Design and control of series elastic actuators for disturbance rejection
- Control abstractions allow robotic control systems to be built up layer upon layer. Each subsystem is considered independent, enforcing modularity, hierarchy, and clarity. At the foundation lie actuators, the source of force and motion. Ideally, actuators produce precisely the force or motion commanded, with no knowledge of the control layer above. But in reality, joints with elasticity couple the robot link dynamics to the actuator dynamics. In this thesis, we present the design and control of series elastic actuators (SEA) for disturbance rejection, in order to better realize uncoupled behavior. This thesis is presented in five parts. First, we introduce the concept of SEA, and show the importance of disturbance rejection for actuator abstraction. Current design and control practices have shortcomings with regard to multi-joint robotic systems. In order to treat actuators as ideal sources of commanded torque, we consider both the force response and disturbance response. Second, we review existing SEA controller design for torque control, and present a modification which simplifies control parameter tuning by reshaping the system's dynamics. The controller is validated on an experimental setup. Third, we describe the relevance and implications of disturbance rejection of SEA under closed-loop control. A new design and control methodology based on disturbance rejection is presented. One application of this methodology is ensuring hybrid actuation design and control synergy. Fourth, we present new mathematical models for reactive SEA dynamics, and an accompanying controller design. Reactive SEAs can produce higher bandwidth torque and can be easier to build. Four configuration of reactive SEA are compared to traditional SEA, in force response, disturbance response, and force measurement. The proposed controller reshapes the dynamics, similar to that proposed for traditional SEA. The methods proposed throughout this thesis for design and control of SEA provide tools for shaping SEA's interaction with external forces, and characterizing each actuators' behavior as an independent subsystem.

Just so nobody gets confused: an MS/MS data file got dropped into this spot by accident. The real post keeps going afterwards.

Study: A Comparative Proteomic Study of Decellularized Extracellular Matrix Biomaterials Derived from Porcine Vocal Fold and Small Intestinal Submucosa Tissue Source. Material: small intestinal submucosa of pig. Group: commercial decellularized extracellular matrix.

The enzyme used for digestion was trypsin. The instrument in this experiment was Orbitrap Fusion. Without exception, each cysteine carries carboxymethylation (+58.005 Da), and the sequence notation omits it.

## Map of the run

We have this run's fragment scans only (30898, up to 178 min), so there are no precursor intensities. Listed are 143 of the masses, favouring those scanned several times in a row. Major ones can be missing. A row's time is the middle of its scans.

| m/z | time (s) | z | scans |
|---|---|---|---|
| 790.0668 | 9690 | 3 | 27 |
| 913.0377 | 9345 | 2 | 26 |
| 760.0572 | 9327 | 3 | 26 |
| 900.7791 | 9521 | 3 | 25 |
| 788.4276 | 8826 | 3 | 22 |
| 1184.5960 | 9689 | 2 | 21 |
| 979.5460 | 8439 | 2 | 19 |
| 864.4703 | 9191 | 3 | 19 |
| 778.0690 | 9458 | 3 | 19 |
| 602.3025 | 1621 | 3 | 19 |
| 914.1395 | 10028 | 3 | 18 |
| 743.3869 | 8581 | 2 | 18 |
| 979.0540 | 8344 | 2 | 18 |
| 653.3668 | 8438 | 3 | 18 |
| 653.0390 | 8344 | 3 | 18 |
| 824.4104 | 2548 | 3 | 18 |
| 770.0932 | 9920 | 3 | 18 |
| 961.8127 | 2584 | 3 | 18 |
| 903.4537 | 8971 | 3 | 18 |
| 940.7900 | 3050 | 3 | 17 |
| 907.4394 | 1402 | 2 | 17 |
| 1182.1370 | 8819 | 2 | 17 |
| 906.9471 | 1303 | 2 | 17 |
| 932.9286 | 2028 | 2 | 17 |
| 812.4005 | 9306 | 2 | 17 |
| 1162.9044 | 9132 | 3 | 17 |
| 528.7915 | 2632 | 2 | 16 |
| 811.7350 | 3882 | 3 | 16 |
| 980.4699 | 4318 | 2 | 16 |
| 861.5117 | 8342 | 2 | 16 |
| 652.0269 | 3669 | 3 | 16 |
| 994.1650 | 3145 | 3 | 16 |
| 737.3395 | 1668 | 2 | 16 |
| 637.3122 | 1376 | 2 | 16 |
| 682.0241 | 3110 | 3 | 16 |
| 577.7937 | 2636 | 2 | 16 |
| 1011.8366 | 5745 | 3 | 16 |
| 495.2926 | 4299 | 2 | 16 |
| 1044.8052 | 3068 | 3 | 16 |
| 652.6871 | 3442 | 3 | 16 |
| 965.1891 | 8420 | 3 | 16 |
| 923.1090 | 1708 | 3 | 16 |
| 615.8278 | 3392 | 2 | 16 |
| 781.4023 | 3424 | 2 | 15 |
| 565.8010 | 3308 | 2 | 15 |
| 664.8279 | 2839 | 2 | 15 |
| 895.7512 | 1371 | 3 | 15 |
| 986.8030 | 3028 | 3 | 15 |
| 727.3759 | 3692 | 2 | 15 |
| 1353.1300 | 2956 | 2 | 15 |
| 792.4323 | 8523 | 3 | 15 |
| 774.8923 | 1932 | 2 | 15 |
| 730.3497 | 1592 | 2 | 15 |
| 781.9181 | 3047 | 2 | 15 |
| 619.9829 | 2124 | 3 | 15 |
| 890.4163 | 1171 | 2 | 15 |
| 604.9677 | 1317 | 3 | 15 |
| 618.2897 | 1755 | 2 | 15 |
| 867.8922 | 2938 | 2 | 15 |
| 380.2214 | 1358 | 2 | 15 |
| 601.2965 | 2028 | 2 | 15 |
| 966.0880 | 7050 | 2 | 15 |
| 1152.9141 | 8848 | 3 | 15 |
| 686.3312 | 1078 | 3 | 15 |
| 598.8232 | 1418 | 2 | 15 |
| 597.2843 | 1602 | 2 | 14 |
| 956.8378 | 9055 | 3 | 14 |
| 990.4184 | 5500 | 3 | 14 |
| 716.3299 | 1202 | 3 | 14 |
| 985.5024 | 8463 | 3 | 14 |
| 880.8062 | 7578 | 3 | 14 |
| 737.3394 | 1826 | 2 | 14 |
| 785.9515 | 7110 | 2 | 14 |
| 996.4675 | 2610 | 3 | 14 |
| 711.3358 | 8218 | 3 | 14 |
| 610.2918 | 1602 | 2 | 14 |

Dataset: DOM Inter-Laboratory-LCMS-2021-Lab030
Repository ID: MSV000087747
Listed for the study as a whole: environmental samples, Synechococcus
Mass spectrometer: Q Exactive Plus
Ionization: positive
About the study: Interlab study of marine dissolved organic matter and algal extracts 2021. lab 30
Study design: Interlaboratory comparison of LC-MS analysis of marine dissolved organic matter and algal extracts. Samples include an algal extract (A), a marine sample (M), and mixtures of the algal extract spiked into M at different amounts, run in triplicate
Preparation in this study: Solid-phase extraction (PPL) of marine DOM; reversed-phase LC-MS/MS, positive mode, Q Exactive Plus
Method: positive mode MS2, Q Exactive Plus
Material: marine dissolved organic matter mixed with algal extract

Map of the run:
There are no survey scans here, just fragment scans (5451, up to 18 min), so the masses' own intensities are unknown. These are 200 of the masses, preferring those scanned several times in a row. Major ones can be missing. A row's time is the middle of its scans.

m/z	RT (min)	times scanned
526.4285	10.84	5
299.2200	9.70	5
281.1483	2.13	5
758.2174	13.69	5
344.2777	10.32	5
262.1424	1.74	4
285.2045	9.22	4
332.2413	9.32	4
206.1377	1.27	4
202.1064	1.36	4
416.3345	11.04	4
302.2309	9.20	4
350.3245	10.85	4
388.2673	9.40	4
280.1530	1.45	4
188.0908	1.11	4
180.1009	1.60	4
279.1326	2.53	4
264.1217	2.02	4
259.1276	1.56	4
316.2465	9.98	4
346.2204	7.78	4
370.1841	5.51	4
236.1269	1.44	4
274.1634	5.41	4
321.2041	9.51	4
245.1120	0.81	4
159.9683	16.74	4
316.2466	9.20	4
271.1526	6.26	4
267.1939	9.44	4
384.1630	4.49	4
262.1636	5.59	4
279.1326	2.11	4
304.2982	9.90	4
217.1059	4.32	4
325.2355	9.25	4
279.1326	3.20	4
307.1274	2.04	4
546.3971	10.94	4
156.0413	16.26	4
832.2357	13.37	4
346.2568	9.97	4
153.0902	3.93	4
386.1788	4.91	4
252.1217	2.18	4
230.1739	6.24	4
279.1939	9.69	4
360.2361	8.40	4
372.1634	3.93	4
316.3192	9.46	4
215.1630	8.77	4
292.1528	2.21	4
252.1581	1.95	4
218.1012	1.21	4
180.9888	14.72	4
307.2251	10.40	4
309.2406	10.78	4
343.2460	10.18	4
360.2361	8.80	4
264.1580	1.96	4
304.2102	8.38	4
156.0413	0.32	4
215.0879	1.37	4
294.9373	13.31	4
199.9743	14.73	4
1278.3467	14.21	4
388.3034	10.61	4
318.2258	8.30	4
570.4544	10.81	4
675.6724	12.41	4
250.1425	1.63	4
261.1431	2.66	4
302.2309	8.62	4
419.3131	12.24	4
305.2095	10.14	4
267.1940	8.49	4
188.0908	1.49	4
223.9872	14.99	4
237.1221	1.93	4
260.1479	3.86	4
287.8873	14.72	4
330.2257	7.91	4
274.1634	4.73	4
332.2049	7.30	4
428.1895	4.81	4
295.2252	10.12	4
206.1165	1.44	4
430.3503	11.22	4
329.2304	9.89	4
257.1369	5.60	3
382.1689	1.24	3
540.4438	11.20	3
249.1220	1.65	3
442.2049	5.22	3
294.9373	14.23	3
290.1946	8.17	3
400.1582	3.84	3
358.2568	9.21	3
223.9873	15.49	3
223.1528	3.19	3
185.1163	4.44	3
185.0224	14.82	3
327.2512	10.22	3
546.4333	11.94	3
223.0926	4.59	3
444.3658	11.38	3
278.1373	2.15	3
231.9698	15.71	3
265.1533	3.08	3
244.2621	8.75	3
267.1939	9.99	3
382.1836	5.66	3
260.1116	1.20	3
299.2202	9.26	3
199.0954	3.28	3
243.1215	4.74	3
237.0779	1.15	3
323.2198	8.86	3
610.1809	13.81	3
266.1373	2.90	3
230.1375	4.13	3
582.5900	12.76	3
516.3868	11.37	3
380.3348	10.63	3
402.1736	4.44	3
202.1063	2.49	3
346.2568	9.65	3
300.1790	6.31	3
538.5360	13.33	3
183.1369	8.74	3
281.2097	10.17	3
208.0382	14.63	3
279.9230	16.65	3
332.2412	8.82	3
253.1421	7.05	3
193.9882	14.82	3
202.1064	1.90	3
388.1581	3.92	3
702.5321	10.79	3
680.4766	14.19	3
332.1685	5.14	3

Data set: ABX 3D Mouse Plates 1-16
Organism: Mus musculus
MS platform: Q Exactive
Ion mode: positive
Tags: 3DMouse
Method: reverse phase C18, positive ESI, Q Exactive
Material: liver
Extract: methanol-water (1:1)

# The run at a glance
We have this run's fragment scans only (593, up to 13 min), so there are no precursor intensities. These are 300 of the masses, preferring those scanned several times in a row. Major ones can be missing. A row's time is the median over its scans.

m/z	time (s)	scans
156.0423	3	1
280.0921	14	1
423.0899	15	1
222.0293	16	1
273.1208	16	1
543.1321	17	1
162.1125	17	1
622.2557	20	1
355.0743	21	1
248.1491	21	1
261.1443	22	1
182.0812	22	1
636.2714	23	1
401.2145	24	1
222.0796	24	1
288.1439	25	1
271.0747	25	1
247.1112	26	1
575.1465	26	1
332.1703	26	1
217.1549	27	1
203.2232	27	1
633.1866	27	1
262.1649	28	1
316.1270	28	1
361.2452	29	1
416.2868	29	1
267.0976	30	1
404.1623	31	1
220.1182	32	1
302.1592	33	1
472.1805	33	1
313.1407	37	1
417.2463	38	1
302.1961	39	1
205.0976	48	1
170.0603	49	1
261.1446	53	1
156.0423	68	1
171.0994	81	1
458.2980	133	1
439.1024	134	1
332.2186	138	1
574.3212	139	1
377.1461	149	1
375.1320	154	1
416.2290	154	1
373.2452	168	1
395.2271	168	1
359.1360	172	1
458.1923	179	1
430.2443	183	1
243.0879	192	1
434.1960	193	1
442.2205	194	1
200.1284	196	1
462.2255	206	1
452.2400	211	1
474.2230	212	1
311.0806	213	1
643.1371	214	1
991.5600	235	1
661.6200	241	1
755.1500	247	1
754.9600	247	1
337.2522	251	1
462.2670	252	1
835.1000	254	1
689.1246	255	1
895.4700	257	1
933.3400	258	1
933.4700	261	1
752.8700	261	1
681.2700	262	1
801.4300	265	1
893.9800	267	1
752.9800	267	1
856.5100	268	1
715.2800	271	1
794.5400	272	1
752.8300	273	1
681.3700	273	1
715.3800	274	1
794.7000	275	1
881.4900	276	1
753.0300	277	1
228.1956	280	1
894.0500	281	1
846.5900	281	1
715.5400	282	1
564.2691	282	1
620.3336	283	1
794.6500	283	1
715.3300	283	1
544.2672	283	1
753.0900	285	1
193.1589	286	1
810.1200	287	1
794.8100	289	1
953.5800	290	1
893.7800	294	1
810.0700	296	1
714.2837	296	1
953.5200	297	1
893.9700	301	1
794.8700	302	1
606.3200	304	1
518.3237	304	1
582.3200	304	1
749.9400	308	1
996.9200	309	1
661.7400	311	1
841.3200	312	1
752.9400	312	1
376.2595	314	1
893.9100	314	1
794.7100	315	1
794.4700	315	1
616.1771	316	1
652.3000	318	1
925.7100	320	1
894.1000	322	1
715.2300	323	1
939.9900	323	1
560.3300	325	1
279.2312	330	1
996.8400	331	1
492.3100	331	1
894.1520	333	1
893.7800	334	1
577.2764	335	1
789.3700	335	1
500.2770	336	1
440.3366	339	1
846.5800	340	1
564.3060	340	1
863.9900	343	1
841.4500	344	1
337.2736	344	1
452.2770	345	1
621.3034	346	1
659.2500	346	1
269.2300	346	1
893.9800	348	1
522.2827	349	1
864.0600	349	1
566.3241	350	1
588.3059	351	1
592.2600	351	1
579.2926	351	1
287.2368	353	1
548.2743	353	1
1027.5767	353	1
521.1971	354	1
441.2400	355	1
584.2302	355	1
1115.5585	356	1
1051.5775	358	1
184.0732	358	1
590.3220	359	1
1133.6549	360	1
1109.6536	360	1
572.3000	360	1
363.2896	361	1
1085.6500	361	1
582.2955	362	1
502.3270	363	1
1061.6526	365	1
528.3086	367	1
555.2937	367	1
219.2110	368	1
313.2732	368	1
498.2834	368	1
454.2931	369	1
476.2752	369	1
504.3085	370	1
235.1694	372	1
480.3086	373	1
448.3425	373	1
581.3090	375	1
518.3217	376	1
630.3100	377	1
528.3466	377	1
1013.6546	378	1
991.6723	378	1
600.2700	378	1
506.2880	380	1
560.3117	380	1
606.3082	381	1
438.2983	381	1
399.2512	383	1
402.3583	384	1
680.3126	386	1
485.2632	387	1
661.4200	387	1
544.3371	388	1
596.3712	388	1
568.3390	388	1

|Type of resource
|electronic; electronic resource; remote
|1 online resource.
|Stanford University, Department of Mechanical Engineering.
|Statement of responsibility
|Submitted to the Department of Mechanical Engineering.
|Thesis (Engineering)--Stanford University, 2017.
- © 2017 by Brian Daniel Soe
- This work is licensed under a Creative Commons Attribution Non Commercial 3.0 Unported license (CC BY-NC).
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